Things are different in the States. Given the independent ownership model for arenas in the US, there is more flexibility—both financial and in terms of market—to develop new stadiums. To accommodate the demand for parking, these can be situated on the outskirts of a city, beyond the reach of transit systems. American stadia tend to be more destination venues where the fan experience is designed to extend over a longer period of time than just the duration of the game. To this end, they are increasingly incorporating hotels, dining, entertainment, and retail elements in their plans.


Multi-functional venue versus single-sport

American football stadiums are not ideally suited to soccer by design: the playing fields are too short and narrow, and the stands are usually oval, not rectangular, in configuration. With capacity ranging from 60,000 to over 80,000, they are also grossly oversized for the 15,000-20,000 fans that typically attend MLS games (exceptions are in Seattle, Los Angeles, and Atlanta, each of which attract more than 40,000 spectators to games). To ensure a steady revenue, teams from other league sports commonly share the facility, so its seats are filled year-round. Concerts and large-scale cultural events are also booked into the schedule, further continuing the cash flow.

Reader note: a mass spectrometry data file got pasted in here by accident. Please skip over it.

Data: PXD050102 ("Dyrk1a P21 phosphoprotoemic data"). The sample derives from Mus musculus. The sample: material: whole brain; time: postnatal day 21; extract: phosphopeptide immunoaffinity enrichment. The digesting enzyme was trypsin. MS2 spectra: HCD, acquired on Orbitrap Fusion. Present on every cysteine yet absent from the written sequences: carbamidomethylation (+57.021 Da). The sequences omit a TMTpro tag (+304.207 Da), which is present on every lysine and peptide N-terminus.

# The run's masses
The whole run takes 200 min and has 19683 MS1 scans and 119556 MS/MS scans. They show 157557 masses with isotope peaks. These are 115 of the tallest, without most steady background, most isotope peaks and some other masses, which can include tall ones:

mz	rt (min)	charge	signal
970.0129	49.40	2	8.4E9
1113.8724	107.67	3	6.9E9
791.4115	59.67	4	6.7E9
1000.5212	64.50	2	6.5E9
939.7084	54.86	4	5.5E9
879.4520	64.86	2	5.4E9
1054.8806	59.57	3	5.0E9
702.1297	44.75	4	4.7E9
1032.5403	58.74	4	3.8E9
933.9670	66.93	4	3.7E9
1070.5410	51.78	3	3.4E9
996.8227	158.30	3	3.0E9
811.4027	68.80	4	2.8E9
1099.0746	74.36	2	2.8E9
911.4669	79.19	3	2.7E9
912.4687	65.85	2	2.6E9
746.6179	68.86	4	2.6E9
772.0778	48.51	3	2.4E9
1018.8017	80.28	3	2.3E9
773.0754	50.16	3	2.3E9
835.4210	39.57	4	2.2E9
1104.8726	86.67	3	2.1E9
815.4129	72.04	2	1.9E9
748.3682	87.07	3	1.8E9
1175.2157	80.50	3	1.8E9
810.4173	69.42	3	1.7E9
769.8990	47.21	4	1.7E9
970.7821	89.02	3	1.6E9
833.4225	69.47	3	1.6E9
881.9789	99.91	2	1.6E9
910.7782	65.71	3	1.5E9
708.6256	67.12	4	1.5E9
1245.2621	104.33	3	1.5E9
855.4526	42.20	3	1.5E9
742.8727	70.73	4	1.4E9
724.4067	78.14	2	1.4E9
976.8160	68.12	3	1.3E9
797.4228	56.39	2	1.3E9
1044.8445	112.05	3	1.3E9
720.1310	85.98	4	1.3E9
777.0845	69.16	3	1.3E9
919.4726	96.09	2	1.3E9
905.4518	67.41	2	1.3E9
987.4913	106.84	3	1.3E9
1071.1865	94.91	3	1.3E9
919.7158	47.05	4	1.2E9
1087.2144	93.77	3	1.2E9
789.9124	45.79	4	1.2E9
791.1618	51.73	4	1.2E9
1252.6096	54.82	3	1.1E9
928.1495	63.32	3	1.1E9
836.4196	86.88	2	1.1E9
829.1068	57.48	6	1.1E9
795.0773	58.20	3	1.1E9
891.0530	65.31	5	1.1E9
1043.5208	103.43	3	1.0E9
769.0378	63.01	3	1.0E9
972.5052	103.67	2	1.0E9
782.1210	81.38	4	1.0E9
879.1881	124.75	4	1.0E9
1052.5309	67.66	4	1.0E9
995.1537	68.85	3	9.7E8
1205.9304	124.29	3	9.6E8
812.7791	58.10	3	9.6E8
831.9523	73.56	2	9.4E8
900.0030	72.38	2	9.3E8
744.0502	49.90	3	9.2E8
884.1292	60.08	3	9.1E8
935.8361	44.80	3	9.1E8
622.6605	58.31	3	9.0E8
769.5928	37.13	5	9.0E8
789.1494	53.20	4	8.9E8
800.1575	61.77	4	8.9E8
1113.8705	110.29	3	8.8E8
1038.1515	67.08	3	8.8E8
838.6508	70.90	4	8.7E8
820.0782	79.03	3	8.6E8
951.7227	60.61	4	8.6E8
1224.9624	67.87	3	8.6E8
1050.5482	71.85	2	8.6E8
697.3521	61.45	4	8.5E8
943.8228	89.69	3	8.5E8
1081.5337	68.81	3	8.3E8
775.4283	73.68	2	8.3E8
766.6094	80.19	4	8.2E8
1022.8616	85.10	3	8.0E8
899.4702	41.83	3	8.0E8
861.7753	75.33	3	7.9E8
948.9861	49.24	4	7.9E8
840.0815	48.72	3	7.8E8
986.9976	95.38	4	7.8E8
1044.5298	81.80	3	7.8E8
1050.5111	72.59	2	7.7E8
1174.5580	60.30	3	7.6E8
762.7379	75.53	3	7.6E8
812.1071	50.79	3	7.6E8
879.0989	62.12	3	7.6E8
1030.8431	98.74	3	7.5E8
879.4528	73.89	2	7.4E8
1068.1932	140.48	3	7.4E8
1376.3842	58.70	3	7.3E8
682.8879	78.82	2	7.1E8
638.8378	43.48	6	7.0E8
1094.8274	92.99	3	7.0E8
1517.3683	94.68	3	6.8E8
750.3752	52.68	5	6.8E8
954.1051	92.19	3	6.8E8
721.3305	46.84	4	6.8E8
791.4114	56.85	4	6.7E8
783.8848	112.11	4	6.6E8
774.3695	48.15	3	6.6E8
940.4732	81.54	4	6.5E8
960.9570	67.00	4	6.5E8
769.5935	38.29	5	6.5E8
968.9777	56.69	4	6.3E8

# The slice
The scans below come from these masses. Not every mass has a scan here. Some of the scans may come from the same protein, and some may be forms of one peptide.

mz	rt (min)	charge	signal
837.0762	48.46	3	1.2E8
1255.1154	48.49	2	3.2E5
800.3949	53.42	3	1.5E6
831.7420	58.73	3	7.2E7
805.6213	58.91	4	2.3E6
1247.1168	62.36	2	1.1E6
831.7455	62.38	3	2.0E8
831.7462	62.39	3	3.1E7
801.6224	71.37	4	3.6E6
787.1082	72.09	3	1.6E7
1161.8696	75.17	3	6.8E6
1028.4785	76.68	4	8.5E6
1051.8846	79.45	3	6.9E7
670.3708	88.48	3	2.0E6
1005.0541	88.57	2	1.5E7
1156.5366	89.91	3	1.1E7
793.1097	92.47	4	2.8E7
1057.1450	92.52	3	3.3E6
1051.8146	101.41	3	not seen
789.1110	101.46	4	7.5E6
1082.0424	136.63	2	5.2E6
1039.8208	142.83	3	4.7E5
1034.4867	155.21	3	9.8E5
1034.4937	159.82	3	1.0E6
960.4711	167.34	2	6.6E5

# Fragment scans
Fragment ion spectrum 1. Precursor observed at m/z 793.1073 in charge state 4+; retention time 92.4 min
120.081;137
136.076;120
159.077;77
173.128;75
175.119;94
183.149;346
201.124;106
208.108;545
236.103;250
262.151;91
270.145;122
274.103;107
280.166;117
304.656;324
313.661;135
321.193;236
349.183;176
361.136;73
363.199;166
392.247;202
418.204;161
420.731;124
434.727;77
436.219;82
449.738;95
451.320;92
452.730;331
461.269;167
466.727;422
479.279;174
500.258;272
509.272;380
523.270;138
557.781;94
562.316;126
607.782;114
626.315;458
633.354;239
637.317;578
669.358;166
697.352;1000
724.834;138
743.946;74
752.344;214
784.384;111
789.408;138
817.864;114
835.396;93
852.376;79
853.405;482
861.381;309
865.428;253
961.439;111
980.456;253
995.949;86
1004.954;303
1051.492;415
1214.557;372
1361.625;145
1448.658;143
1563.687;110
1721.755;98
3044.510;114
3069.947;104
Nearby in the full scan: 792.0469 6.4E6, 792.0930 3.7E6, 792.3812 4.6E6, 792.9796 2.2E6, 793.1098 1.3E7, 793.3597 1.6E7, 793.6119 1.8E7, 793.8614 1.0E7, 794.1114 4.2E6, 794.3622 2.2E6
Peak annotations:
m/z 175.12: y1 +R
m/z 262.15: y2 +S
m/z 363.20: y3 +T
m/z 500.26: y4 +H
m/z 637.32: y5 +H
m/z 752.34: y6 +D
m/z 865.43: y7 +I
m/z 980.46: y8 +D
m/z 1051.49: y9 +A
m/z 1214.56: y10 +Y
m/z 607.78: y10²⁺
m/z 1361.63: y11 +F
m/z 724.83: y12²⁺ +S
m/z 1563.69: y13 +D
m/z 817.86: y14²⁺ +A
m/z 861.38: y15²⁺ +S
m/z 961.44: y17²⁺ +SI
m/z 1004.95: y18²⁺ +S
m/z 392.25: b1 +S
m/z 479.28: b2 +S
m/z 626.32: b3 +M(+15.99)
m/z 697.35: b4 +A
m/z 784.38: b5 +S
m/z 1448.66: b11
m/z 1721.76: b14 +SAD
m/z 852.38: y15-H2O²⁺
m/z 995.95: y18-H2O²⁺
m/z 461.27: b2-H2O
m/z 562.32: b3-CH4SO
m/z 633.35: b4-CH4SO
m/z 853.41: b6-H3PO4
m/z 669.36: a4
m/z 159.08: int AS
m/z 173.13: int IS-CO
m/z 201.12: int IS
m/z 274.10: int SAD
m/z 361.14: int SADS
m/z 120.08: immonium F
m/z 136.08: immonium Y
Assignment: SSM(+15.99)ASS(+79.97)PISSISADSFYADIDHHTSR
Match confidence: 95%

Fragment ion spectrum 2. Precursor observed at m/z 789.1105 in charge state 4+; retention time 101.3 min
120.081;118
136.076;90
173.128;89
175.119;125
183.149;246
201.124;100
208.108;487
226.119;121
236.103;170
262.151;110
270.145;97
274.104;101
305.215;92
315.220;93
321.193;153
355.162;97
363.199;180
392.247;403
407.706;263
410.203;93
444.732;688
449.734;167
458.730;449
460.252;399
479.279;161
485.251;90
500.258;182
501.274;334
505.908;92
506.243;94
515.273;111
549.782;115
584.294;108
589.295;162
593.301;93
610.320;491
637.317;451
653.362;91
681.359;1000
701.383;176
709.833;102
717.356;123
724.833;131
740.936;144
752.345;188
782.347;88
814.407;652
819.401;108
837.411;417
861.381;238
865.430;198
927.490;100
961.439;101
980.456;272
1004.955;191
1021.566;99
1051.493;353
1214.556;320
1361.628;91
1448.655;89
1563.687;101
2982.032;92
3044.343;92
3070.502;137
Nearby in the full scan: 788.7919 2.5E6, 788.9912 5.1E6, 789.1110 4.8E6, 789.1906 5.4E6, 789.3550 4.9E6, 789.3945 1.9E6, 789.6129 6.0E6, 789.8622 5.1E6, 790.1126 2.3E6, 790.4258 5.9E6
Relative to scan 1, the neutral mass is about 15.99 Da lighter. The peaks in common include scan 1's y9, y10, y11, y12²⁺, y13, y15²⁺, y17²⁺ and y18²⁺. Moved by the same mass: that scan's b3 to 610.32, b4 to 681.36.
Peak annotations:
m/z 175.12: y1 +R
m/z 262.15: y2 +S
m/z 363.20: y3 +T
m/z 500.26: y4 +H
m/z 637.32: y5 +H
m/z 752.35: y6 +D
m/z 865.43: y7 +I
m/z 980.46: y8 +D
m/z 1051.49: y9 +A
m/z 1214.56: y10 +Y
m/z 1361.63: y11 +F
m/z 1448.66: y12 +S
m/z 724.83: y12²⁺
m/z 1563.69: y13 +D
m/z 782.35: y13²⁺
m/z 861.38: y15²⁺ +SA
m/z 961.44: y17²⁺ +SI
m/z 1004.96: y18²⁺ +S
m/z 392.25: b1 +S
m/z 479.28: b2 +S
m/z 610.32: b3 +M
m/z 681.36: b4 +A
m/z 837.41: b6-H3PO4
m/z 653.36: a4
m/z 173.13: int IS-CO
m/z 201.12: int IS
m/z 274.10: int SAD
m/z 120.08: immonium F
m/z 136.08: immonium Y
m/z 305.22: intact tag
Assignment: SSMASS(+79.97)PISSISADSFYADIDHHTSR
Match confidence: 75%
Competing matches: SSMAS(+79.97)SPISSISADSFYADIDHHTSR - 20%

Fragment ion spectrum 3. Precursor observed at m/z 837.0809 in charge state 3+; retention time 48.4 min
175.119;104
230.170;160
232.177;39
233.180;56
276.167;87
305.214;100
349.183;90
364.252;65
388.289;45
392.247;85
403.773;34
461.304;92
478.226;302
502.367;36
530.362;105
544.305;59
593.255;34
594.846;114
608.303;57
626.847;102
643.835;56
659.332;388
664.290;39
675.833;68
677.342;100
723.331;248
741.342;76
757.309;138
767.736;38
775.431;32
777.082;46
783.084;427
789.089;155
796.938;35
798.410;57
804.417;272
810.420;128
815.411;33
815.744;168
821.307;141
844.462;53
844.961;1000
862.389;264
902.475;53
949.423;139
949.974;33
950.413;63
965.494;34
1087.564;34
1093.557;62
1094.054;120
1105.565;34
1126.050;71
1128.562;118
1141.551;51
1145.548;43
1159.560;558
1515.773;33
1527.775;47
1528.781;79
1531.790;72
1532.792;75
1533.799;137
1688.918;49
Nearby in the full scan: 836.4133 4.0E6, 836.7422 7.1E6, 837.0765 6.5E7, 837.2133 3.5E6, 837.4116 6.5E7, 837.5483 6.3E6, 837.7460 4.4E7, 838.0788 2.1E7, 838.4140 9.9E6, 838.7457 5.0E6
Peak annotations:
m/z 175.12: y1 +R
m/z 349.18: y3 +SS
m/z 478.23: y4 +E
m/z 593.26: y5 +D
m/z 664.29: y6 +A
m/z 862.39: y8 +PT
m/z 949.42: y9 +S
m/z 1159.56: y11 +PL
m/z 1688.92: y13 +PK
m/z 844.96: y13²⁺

In the UK, most stadiums are focused on a single sport. This is partly due to the ownership model, as described above, and a very busy match schedule. Some stadiums do host more than one sport, with mixed results. The Ricoh Arena in Coventry shares soccer and rugby reasonably successfully from a facility point of view, albeit the relationship with the soccer team is strained. The London Stadium houses both soccer and other sports, but the transformation of the field and facilities incurs are costly in both time and budget. The effect of this versatility isn’t wholly positive; even when the stadium is in soccer mode, the sporting atmosphere suffers, to the displeasure of fans.


Engaging the crowd through design